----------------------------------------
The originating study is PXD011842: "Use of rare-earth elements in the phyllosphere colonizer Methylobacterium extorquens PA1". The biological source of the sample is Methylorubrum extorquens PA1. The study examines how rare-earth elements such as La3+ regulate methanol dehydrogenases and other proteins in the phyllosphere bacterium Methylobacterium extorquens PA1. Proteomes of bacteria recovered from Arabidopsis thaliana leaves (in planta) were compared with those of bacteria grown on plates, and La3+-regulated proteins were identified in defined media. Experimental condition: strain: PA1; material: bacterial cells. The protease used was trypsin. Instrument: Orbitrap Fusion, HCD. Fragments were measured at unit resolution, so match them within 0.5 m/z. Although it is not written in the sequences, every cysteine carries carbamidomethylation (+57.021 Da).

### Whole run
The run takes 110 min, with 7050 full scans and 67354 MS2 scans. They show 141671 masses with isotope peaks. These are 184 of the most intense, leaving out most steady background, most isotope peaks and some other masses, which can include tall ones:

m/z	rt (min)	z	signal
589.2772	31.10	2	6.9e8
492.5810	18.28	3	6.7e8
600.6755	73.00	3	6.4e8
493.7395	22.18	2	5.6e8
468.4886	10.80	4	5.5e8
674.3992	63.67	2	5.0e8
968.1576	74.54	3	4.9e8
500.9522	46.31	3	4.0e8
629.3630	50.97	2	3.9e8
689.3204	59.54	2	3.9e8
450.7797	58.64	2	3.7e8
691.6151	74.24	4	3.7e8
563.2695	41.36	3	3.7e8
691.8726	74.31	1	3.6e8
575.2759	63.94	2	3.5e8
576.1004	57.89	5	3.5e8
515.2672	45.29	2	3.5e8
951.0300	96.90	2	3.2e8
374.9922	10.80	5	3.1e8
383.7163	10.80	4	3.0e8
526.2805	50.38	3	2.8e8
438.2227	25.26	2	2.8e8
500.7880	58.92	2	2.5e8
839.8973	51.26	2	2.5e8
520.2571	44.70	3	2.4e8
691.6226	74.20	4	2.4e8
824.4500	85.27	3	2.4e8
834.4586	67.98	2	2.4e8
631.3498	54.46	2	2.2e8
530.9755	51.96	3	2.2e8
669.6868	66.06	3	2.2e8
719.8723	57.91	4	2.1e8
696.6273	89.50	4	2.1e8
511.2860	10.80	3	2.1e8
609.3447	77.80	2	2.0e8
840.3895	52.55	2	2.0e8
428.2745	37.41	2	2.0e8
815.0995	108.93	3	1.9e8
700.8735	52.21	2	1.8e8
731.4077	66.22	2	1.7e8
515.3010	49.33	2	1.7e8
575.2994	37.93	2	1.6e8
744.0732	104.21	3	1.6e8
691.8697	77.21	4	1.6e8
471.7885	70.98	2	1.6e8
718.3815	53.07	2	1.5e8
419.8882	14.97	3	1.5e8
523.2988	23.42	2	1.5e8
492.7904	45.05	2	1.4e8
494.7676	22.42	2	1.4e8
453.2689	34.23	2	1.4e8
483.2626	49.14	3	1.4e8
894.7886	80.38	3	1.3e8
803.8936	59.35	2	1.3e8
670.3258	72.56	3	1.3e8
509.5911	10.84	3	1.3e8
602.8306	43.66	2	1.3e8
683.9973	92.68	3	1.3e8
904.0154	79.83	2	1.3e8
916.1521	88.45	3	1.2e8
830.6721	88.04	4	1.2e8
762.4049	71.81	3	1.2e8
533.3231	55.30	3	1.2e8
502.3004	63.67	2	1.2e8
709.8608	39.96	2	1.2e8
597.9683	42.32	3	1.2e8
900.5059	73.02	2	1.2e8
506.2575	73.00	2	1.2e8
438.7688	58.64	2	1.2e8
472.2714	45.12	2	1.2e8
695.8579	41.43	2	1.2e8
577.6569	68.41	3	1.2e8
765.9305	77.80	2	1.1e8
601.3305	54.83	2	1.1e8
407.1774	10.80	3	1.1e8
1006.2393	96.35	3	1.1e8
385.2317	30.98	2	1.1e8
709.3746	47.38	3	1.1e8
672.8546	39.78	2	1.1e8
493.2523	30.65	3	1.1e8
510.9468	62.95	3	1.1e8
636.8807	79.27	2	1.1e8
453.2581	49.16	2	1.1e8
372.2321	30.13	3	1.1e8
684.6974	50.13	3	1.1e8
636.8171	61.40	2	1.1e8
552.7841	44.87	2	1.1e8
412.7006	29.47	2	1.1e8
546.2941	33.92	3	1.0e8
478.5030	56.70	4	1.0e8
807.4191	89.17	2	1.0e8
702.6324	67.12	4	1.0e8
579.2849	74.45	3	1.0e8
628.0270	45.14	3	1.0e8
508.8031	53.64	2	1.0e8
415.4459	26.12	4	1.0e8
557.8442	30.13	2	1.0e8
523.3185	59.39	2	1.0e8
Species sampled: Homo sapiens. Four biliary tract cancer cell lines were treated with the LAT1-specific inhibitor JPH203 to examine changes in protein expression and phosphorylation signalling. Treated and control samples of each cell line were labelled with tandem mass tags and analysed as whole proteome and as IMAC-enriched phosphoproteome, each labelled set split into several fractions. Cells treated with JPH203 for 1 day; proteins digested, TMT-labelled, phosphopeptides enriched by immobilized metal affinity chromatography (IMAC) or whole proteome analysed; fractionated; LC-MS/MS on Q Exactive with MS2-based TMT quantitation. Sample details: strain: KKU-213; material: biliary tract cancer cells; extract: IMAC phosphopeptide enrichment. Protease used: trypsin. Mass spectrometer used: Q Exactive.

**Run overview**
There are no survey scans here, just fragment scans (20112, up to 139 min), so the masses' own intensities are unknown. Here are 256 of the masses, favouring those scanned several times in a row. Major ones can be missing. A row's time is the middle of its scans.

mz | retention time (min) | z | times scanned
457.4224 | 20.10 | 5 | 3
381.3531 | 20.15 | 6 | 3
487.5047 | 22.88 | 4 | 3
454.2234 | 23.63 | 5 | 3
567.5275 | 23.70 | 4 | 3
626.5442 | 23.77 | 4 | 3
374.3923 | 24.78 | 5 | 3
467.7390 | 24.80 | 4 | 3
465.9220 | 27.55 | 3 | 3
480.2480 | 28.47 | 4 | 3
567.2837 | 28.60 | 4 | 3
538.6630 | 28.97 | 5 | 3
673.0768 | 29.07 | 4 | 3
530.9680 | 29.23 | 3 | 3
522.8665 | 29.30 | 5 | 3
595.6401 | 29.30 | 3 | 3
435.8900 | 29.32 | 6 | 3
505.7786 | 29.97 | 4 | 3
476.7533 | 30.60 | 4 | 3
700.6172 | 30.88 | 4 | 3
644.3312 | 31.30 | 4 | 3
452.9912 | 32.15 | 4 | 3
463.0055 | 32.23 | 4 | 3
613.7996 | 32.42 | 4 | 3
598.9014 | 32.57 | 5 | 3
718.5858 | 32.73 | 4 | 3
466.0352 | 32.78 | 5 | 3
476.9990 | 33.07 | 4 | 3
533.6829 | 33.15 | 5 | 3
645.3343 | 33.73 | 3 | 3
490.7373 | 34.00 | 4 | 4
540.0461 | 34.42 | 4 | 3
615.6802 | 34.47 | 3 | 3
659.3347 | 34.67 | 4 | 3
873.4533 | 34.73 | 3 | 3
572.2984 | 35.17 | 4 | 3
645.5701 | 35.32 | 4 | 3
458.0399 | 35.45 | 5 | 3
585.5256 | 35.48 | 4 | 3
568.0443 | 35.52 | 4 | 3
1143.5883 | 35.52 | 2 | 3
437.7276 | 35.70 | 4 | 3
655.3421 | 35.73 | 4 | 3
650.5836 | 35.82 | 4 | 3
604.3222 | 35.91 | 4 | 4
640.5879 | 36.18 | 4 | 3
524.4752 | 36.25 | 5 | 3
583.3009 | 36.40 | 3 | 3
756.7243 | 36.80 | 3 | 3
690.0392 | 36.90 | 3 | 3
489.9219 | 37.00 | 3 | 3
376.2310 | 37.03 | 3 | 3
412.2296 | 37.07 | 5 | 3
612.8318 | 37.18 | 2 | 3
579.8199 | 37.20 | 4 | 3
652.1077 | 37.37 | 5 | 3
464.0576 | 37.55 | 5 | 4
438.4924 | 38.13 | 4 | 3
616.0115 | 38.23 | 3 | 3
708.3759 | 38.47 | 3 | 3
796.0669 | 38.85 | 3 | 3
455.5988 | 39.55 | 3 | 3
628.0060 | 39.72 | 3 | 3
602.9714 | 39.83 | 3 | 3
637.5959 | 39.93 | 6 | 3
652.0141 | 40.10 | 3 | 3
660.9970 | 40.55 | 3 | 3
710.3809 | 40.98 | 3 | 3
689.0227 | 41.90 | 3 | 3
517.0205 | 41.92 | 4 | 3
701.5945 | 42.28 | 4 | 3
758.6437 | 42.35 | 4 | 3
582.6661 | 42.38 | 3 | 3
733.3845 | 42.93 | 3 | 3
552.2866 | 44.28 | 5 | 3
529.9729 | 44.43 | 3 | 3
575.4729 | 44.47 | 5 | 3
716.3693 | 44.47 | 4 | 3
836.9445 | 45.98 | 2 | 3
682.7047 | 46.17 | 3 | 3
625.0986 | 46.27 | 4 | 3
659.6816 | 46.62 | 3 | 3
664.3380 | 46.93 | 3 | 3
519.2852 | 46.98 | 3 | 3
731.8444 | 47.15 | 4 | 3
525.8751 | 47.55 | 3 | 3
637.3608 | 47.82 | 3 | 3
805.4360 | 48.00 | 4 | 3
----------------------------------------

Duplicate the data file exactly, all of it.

The originating study is PXD011842: "Use of rare-earth elements in the phyllosphere colonizer Methylobacterium extorquens PA1". The biological source of the sample is Methylorubrum extorquens PA1. The study examines how rare-earth elements such as La3+ regulate methanol dehydrogenases and other proteins in the phyllosphere bacterium Methylobacterium extorquens PA1. Proteomes of bacteria recovered from Arabidopsis thaliana leaves (in planta) were compared with those of bacteria grown on plates, and La3+-regulated proteins were identified in defined media. Experimental condition: strain: PA1; material: bacterial cells. The protease used was trypsin. Instrument: Orbitrap Fusion, HCD. Fragments were measured at unit resolution, so match them within 0.5 m/z. Although it is not written in the sequences, every cysteine carries carbamidomethylation (+57.021 Da).

### Whole run
The run takes 110 min, with 7050 full scans and 67354 MS2 scans. They show 141671 masses with isotope peaks. These are 184 of the most intense, leaving out most steady background, most isotope peaks and some other masses, which can include tall ones:

m/z	rt (min)	z	signal
589.2772	31.10	2	6.9e8
492.5810	18.28	3	6.7e8
600.6755	73.00	3	6.4e8
493.7395	22.18	2	5.6e8
468.4886	10.80	4	5.5e8
674.3992	63.67	2	5.0e8
968.1576	74.54	3	4.9e8
500.9522	46.31	3	4.0e8
629.3630	50.97	2	3.9e8
689.3204	59.54	2	3.9e8
450.7797	58.64	2	3.7e8
691.6151	74.24	4	3.7e8
563.2695	41.36	3	3.7e8
691.8726	74.31	1	3.6e8
575.2759	63.94	2	3.5e8
576.1004	57.89	5	3.5e8
515.2672	45.29	2	3.5e8
951.0300	96.90	2	3.2e8
374.9922	10.80	5	3.1e8
383.7163	10.80	4	3.0e8
526.2805	50.38	3	2.8e8
438.2227	25.26	2	2.8e8
500.7880	58.92	2	2.5e8
839.8973	51.26	2	2.5e8
520.2571	44.70	3	2.4e8
691.6226	74.20	4	2.4e8
824.4500	85.27	3	2.4e8
834.4586	67.98	2	2.4e8
631.3498	54.46	2	2.2e8
530.9755	51.96	3	2.2e8
669.6868	66.06	3	2.2e8
719.8723	57.91	4	2.1e8
696.6273	89.50	4	2.1e8
511.2860	10.80	3	2.1e8
609.3447	77.80	2	2.0e8
840.3895	52.55	2	2.0e8
428.2745	37.41	2	2.0e8
815.0995	108.93	3	1.9e8
700.8735	52.21	2	1.8e8
731.4077	66.22	2	1.7e8
515.3010	49.33	2	1.7e8
575.2994	37.93	2	1.6e8
744.0732	104.21	3	1.6e8
691.8697	77.21	4	1.6e8
471.7885	70.98	2	1.6e8
718.3815	53.07	2	1.5e8
419.8882	14.97	3	1.5e8
523.2988	23.42	2	1.5e8
492.7904	45.05	2	1.4e8
494.7676	22.42	2	1.4e8
453.2689	34.23	2	1.4e8
483.2626	49.14	3	1.4e8
894.7886	80.38	3	1.3e8
803.8936	59.35	2	1.3e8
670.3258	72.56	3	1.3e8
509.5911	10.84	3	1.3e8
602.8306	43.66	2	1.3e8
683.9973	92.68	3	1.3e8
904.0154	79.83	2	1.3e8
916.1521	88.45	3	1.2e8
830.6721	88.04	4	1.2e8
762.4049	71.81	3	1.2e8
533.3231	55.30	3	1.2e8
502.3004	63.67	2	1.2e8
709.8608	39.96	2	1.2e8
597.9683	42.32	3	1.2e8
900.5059	73.02	2	1.2e8
506.2575	73.00	2	1.2e8
438.7688	58.64	2	1.2e8
472.2714	45.12	2	1.2e8
695.8579	41.43	2	1.2e8
577.6569	68.41	3	1.2e8
765.9305	77.80	2	1.1e8
601.3305	54.83	2	1.1e8
407.1774	10.80	3	1.1e8
1006.2393	96.35	3	1.1e8
385.2317	30.98	2	1.1e8
709.3746	47.38	3	1.1e8
672.8546	39.78	2	1.1e8
493.2523	30.65	3	1.1e8
510.9468	62.95	3	1.1e8
636.8807	79.27	2	1.1e8
453.2581	49.16	2	1.1e8
372.2321	30.13	3	1.1e8
684.6974	50.13	3	1.1e8
636.8171	61.40	2	1.1e8
552.7841	44.87	2	1.1e8
412.7006	29.47	2	1.1e8
546.2941	33.92	3	1.0e8
478.5030	56.70	4	1.0e8
807.4191	89.17	2	1.0e8
702.6324	67.12	4	1.0e8
579.2849	74.45	3	1.0e8
628.0270	45.14	3	1.0e8
508.8031	53.64	2	1.0e8
415.4459	26.12	4	1.0e8
557.8442	30.13	2	1.0e8
523.3185	59.39	2	1.0e8
Species sampled: Homo sapiens. Four biliary tract cancer cell lines were treated with the LAT1-specific inhibitor JPH203 to examine changes in protein expression and phosphorylation signalling. Treated and control samples of each cell line were labelled with tandem mass tags and analysed as whole proteome and as IMAC-enriched phosphoproteome, each labelled set split into several fractions. Cells treated with JPH203 for 1 day; proteins digested, TMT-labelled, phosphopeptides enriched by immobilized metal affinity chromatography (IMAC) or whole proteome analysed; fractionated; LC-MS/MS on Q Exactive with MS2-based TMT quantitation. Sample details: strain: KKU-213; material: biliary tract cancer cells; extract: IMAC phosphopeptide enrichment. Protease used: trypsin. Mass spectrometer used: Q Exactive.

**Run overview**
There are no survey scans here, just fragment scans (20112, up to 139 min), so the masses' own intensities are unknown. Here are 256 of the masses, favouring those scanned several times in a row. Major ones can be missing. A row's time is the middle of its scans.

mz | retention time (min) | z | times scanned
457.4224 | 20.10 | 5 | 3
381.3531 | 20.15 | 6 | 3
487.5047 | 22.88 | 4 | 3
454.2234 | 23.63 | 5 | 3
567.5275 | 23.70 | 4 | 3
626.5442 | 23.77 | 4 | 3
374.3923 | 24.78 | 5 | 3
467.7390 | 24.80 | 4 | 3
465.9220 | 27.55 | 3 | 3
480.2480 | 28.47 | 4 | 3
567.2837 | 28.60 | 4 | 3
538.6630 | 28.97 | 5 | 3
673.0768 | 29.07 | 4 | 3
530.9680 | 29.23 | 3 | 3
522.8665 | 29.30 | 5 | 3
595.6401 | 29.30 | 3 | 3
435.8900 | 29.32 | 6 | 3
505.7786 | 29.97 | 4 | 3
476.7533 | 30.60 | 4 | 3
700.6172 | 30.88 | 4 | 3
644.3312 | 31.30 | 4 | 3
452.9912 | 32.15 | 4 | 3
463.0055 | 32.23 | 4 | 3
613.7996 | 32.42 | 4 | 3
598.9014 | 32.57 | 5 | 3
718.5858 | 32.73 | 4 | 3
466.0352 | 32.78 | 5 | 3
476.9990 | 33.07 | 4 | 3
533.6829 | 33.15 | 5 | 3
645.3343 | 33.73 | 3 | 3
490.7373 | 34.00 | 4 | 4
540.0461 | 34.42 | 4 | 3
615.6802 | 34.47 | 3 | 3
659.3347 | 34.67 | 4 | 3
873.4533 | 34.73 | 3 | 3
572.2984 | 35.17 | 4 | 3
645.5701 | 35.32 | 4 | 3
458.0399 | 35.45 | 5 | 3
585.5256 | 35.48 | 4 | 3
568.0443 | 35.52 | 4 | 3
1143.5883 | 35.52 | 2 | 3
437.7276 | 35.70 | 4 | 3
655.3421 | 35.73 | 4 | 3
650.5836 | 35.82 | 4 | 3
604.3222 | 35.91 | 4 | 4
640.5879 | 36.18 | 4 | 3
524.4752 | 36.25 | 5 | 3
583.3009 | 36.40 | 3 | 3
756.7243 | 36.80 | 3 | 3
690.0392 | 36.90 | 3 | 3
489.9219 | 37.00 | 3 | 3
376.2310 | 37.03 | 3 | 3
412.2296 | 37.07 | 5 | 3
612.8318 | 37.18 | 2 | 3
579.8199 | 37.20 | 4 | 3
652.1077 | 37.37 | 5 | 3
464.0576 | 37.55 | 5 | 4
438.4924 | 38.13 | 4 | 3
616.0115 | 38.23 | 3 | 3
708.3759 | 38.47 | 3 | 3
796.0669 | 38.85 | 3 | 3
455.5988 | 39.55 | 3 | 3
628.0060 | 39.72 | 3 | 3
602.9714 | 39.83 | 3 | 3
637.5959 | 39.93 | 6 | 3
652.0141 | 40.10 | 3 | 3
660.9970 | 40.55 | 3 | 3
710.3809 | 40.98 | 3 | 3
689.0227 | 41.90 | 3 | 3
517.0205 | 41.92 | 4 | 3
701.5945 | 42.28 | 4 | 3
758.6437 | 42.35 | 4 | 3
582.6661 | 42.38 | 3 | 3
733.3845 | 42.93 | 3 | 3
552.2866 | 44.28 | 5 | 3
529.9729 | 44.43 | 3 | 3
575.4729 | 44.47 | 5 | 3
716.3693 | 44.47 | 4 | 3
836.9445 | 45.98 | 2 | 3
682.7047 | 46.17 | 3 | 3
625.0986 | 46.27 | 4 | 3
659.6816 | 46.62 | 3 | 3
664.3380 | 46.93 | 3 | 3
519.2852 | 46.98 | 3 | 3
731.8444 | 47.15 | 4 | 3
525.8751 | 47.55 | 3 | 3
637.3608 | 47.82 | 3 | 3
805.4360 | 48.00 | 4 | 3